Children who attend Fathers4Justice and anti-badger cull protests have been considered for the government’s anti-radicalisation programme, Prevent, set up to deter “violent extremism” and terrorism, an MP has claimed.
: Conservative MP Lucy Allan said teachers are under increasing pressure to refer children to the Prevent Strategy, for reasons other than radical Islam, to please government inspectors.
She said there had been an “exponential increase” in the number of referrals to Prevent, as teachers “do not want to damage their school’s credibility and its Ofsted reports”, the Shropshire Star reports.
She told MPs: “As a school governor, I have seen the incentive to make referrals under Prevent. If we do not make them, we might feel that we will get into trouble, or that there will be a negative impact on the school or a teacher’s career.“I have sat in governors’ meetings where teachers who want to comply have openly discussed scenarios such as a child coming into school and saying that he has been on a Fathers4Justice march or a march to protest against badger culls,” she said.
“Now to me, that is certainly not what Prevent is intended to tackle. There is no indication that that type of activity would lead to extremist or terrorist behaviour.”
Prevent has been under sustained pressure, after senior MPs, the United Nations (UN), unions, and many Islamic groups claimed it unfairly targets Muslims and is even “racist”.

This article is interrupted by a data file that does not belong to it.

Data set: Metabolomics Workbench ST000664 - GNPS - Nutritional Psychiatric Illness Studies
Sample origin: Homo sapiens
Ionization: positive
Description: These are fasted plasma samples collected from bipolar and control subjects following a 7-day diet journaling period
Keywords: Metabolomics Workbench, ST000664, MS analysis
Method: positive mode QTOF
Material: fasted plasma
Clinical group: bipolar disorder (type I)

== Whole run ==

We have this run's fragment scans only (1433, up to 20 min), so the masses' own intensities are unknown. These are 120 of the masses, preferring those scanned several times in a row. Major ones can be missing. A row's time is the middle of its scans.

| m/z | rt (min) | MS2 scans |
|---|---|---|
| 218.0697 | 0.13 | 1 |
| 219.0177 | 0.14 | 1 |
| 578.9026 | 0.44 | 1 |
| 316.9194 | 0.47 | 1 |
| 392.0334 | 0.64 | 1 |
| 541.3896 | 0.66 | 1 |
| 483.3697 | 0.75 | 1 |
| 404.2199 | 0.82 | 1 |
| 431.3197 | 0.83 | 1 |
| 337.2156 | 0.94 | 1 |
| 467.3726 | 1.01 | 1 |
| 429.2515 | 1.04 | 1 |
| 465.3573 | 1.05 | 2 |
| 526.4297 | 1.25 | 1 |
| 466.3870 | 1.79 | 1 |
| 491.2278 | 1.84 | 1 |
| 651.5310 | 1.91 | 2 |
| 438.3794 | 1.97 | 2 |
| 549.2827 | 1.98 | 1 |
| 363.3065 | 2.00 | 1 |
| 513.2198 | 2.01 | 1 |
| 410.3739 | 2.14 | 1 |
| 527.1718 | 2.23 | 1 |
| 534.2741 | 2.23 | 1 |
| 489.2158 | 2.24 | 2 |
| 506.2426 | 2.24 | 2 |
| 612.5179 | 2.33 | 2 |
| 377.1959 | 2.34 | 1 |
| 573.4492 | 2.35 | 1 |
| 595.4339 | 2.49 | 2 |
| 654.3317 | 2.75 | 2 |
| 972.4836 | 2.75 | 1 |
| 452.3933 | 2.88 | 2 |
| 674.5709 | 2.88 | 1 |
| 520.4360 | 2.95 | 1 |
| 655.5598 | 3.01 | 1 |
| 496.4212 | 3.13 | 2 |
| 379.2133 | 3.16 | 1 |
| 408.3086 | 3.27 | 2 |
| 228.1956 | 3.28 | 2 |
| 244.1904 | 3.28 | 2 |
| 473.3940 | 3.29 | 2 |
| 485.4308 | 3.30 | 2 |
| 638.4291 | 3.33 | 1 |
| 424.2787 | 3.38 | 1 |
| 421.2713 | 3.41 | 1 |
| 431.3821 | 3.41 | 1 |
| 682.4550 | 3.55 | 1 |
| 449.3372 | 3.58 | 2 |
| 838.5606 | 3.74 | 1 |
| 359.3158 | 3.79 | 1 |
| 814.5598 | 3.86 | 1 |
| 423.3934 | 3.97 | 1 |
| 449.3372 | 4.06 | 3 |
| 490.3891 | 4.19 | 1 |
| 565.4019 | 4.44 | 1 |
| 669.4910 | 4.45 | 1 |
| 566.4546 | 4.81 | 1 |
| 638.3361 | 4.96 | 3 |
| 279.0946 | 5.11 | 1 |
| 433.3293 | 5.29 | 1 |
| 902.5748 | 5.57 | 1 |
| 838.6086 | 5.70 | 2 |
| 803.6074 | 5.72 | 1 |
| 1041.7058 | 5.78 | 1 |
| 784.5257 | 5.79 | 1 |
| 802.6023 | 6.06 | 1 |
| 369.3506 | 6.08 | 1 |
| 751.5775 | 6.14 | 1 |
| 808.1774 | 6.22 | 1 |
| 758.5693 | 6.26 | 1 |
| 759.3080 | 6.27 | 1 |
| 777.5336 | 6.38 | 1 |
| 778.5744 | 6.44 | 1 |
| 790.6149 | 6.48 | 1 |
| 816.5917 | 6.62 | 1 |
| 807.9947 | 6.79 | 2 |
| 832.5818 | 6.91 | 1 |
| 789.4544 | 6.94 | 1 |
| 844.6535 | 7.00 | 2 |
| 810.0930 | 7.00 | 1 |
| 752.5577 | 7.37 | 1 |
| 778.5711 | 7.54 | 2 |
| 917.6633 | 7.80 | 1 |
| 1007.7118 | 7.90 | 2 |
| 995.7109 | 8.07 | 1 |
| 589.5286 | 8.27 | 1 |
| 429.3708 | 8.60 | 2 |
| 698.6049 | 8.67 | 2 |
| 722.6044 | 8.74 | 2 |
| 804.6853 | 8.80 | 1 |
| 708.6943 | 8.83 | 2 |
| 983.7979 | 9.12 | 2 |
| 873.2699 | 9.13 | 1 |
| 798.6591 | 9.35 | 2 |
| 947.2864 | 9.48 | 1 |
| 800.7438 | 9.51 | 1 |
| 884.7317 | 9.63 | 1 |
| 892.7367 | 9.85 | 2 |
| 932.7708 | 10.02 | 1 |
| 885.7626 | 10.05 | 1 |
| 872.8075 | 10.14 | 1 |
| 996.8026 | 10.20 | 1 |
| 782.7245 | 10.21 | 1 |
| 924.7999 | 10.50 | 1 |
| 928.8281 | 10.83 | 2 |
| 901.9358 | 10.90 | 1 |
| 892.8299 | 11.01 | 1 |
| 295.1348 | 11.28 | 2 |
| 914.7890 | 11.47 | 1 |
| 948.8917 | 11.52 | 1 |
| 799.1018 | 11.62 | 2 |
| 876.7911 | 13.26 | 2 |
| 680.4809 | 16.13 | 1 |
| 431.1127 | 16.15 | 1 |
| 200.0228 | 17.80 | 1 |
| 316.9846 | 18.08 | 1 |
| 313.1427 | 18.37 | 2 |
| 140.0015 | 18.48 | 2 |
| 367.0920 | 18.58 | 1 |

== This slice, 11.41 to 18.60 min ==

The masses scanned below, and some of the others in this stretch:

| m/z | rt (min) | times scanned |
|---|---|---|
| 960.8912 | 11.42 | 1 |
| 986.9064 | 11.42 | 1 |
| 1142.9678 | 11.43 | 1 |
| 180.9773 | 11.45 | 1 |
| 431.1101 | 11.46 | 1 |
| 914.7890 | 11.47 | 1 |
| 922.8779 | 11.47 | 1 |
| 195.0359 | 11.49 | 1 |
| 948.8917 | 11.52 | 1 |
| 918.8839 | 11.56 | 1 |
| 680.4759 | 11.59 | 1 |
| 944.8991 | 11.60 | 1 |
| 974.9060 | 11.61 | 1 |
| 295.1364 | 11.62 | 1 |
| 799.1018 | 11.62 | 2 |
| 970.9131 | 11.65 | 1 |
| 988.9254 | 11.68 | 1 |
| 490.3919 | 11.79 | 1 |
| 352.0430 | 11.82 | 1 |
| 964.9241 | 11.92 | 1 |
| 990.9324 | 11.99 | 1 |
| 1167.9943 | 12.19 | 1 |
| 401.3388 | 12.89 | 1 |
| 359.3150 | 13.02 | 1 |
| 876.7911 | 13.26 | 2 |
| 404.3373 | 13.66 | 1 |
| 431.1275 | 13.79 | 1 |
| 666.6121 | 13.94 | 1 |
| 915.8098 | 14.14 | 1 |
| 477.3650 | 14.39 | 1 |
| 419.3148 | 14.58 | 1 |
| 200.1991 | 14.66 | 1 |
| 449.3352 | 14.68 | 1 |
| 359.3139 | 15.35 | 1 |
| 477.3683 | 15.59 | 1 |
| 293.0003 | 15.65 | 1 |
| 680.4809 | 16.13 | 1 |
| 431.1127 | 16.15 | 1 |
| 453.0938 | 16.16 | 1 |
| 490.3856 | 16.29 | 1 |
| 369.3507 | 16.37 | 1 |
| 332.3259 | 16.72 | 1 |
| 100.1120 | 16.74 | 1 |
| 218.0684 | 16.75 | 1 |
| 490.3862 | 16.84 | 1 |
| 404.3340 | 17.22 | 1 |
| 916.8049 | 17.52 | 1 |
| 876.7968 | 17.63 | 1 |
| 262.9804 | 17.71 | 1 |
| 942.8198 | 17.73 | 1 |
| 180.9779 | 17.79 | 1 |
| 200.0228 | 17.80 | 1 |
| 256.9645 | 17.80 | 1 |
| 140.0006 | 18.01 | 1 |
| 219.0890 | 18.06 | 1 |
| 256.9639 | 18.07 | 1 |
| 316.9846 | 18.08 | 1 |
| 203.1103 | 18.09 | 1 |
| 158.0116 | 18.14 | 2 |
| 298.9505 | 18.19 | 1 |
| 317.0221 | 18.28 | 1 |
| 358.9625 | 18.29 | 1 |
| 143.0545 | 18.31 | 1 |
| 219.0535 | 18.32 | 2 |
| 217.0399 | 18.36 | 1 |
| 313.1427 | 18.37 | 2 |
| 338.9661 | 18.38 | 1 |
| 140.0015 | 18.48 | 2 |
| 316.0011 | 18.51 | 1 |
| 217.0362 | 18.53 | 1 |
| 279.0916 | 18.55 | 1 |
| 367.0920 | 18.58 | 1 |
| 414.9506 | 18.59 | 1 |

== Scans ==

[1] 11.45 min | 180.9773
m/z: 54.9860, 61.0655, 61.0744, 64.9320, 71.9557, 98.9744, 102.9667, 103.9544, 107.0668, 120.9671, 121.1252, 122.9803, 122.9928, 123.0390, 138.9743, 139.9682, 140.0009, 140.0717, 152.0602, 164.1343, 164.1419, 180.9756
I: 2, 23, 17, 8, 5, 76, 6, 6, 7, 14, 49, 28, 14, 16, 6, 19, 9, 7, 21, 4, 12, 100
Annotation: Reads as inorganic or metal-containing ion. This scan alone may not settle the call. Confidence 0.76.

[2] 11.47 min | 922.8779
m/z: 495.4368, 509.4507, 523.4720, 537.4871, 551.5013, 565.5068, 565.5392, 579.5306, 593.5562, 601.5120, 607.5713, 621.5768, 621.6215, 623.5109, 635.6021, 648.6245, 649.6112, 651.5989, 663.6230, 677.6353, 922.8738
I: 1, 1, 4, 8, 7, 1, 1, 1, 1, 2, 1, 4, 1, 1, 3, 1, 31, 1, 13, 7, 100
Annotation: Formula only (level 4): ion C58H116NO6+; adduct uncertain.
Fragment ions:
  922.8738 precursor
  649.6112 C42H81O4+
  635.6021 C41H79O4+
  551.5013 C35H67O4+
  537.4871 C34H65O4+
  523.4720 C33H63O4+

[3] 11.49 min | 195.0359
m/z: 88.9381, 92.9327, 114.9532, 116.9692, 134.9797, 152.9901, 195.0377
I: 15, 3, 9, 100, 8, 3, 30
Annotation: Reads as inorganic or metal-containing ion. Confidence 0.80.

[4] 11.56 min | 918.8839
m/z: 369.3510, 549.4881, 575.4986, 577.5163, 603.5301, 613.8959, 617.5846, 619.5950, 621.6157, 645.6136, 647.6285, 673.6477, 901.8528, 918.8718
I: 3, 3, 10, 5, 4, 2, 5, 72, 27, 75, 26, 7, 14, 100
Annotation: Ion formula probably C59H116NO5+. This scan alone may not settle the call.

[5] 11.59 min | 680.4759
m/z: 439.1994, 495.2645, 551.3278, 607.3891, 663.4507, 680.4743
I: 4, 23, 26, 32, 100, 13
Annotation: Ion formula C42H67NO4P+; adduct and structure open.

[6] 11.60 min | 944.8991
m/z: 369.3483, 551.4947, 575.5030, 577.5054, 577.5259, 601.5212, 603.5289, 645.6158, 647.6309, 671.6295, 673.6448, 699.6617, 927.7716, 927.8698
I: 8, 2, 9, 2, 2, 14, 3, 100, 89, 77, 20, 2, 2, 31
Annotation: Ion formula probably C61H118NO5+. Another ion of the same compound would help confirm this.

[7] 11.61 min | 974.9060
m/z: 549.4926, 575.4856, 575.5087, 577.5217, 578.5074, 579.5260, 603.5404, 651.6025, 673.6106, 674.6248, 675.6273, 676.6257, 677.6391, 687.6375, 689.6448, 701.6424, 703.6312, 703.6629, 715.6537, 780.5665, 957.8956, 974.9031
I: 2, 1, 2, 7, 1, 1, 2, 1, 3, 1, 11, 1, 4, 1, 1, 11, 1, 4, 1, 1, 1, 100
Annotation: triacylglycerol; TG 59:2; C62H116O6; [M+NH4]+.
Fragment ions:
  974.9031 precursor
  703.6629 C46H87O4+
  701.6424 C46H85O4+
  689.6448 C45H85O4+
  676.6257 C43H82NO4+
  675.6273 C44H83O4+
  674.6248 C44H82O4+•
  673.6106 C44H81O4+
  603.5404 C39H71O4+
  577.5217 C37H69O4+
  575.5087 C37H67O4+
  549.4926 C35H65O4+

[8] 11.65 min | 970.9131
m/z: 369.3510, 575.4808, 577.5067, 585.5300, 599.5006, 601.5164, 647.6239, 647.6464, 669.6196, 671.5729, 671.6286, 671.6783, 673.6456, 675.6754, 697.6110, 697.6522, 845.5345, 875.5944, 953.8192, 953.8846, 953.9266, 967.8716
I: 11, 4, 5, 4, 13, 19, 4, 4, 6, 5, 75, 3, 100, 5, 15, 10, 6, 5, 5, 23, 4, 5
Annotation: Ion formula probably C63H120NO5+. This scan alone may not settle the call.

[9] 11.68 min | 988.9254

Matt O’Connor, founder of Fathers4Justice, told Breitbart London: “A teachers job is to teach, not act as Orwellian thought police.
“We now live in a country where militant feminists are lauded in the mainstream media for protesting at the Women’s March, yet protesting dads campaigning for parental equality are linked to extremism.”
He said his organisation is seeking clarification about potential referrals mentioned in Parliament, adding: “We are deeply concerned that Fathers4justice, a campaign which promotes parental equality, should in anyway be linked to extremism or the radicalisation of children.”
The National Union of Teachers (NUT) has called for Prevent to be scrapped and the National Union of Students (NUS) says it is “racist” and has worked with Islamists to organise workshops instructing students how to “resist” the programme.
Parliament’s Home Affairs Select Committee described it as “toxic” and discriminatory towards Muslims. In April, the United Nations’ (UN) special rapporteur on the right to freedom of assembly intervened, claiming it created a “spectre of Big Brother”.
As pressure has mounted, the nature of referrals has begun to change. At the end of last year, one in ten referrals was said to have links to the “far-right” nationwide. In Yorkshire, “far-right” referrals account for nearly 50 per cent of the caseload, and 30 per cent of the caseload in the East Midlands.
In one case, a 15-year-old schoolboy, who thought “Muslim women shouldn’t be allowed to wear the niqab”, was identified as a potential terrorist and put through Prevent’s most strict de-radicalisation programme, Channel.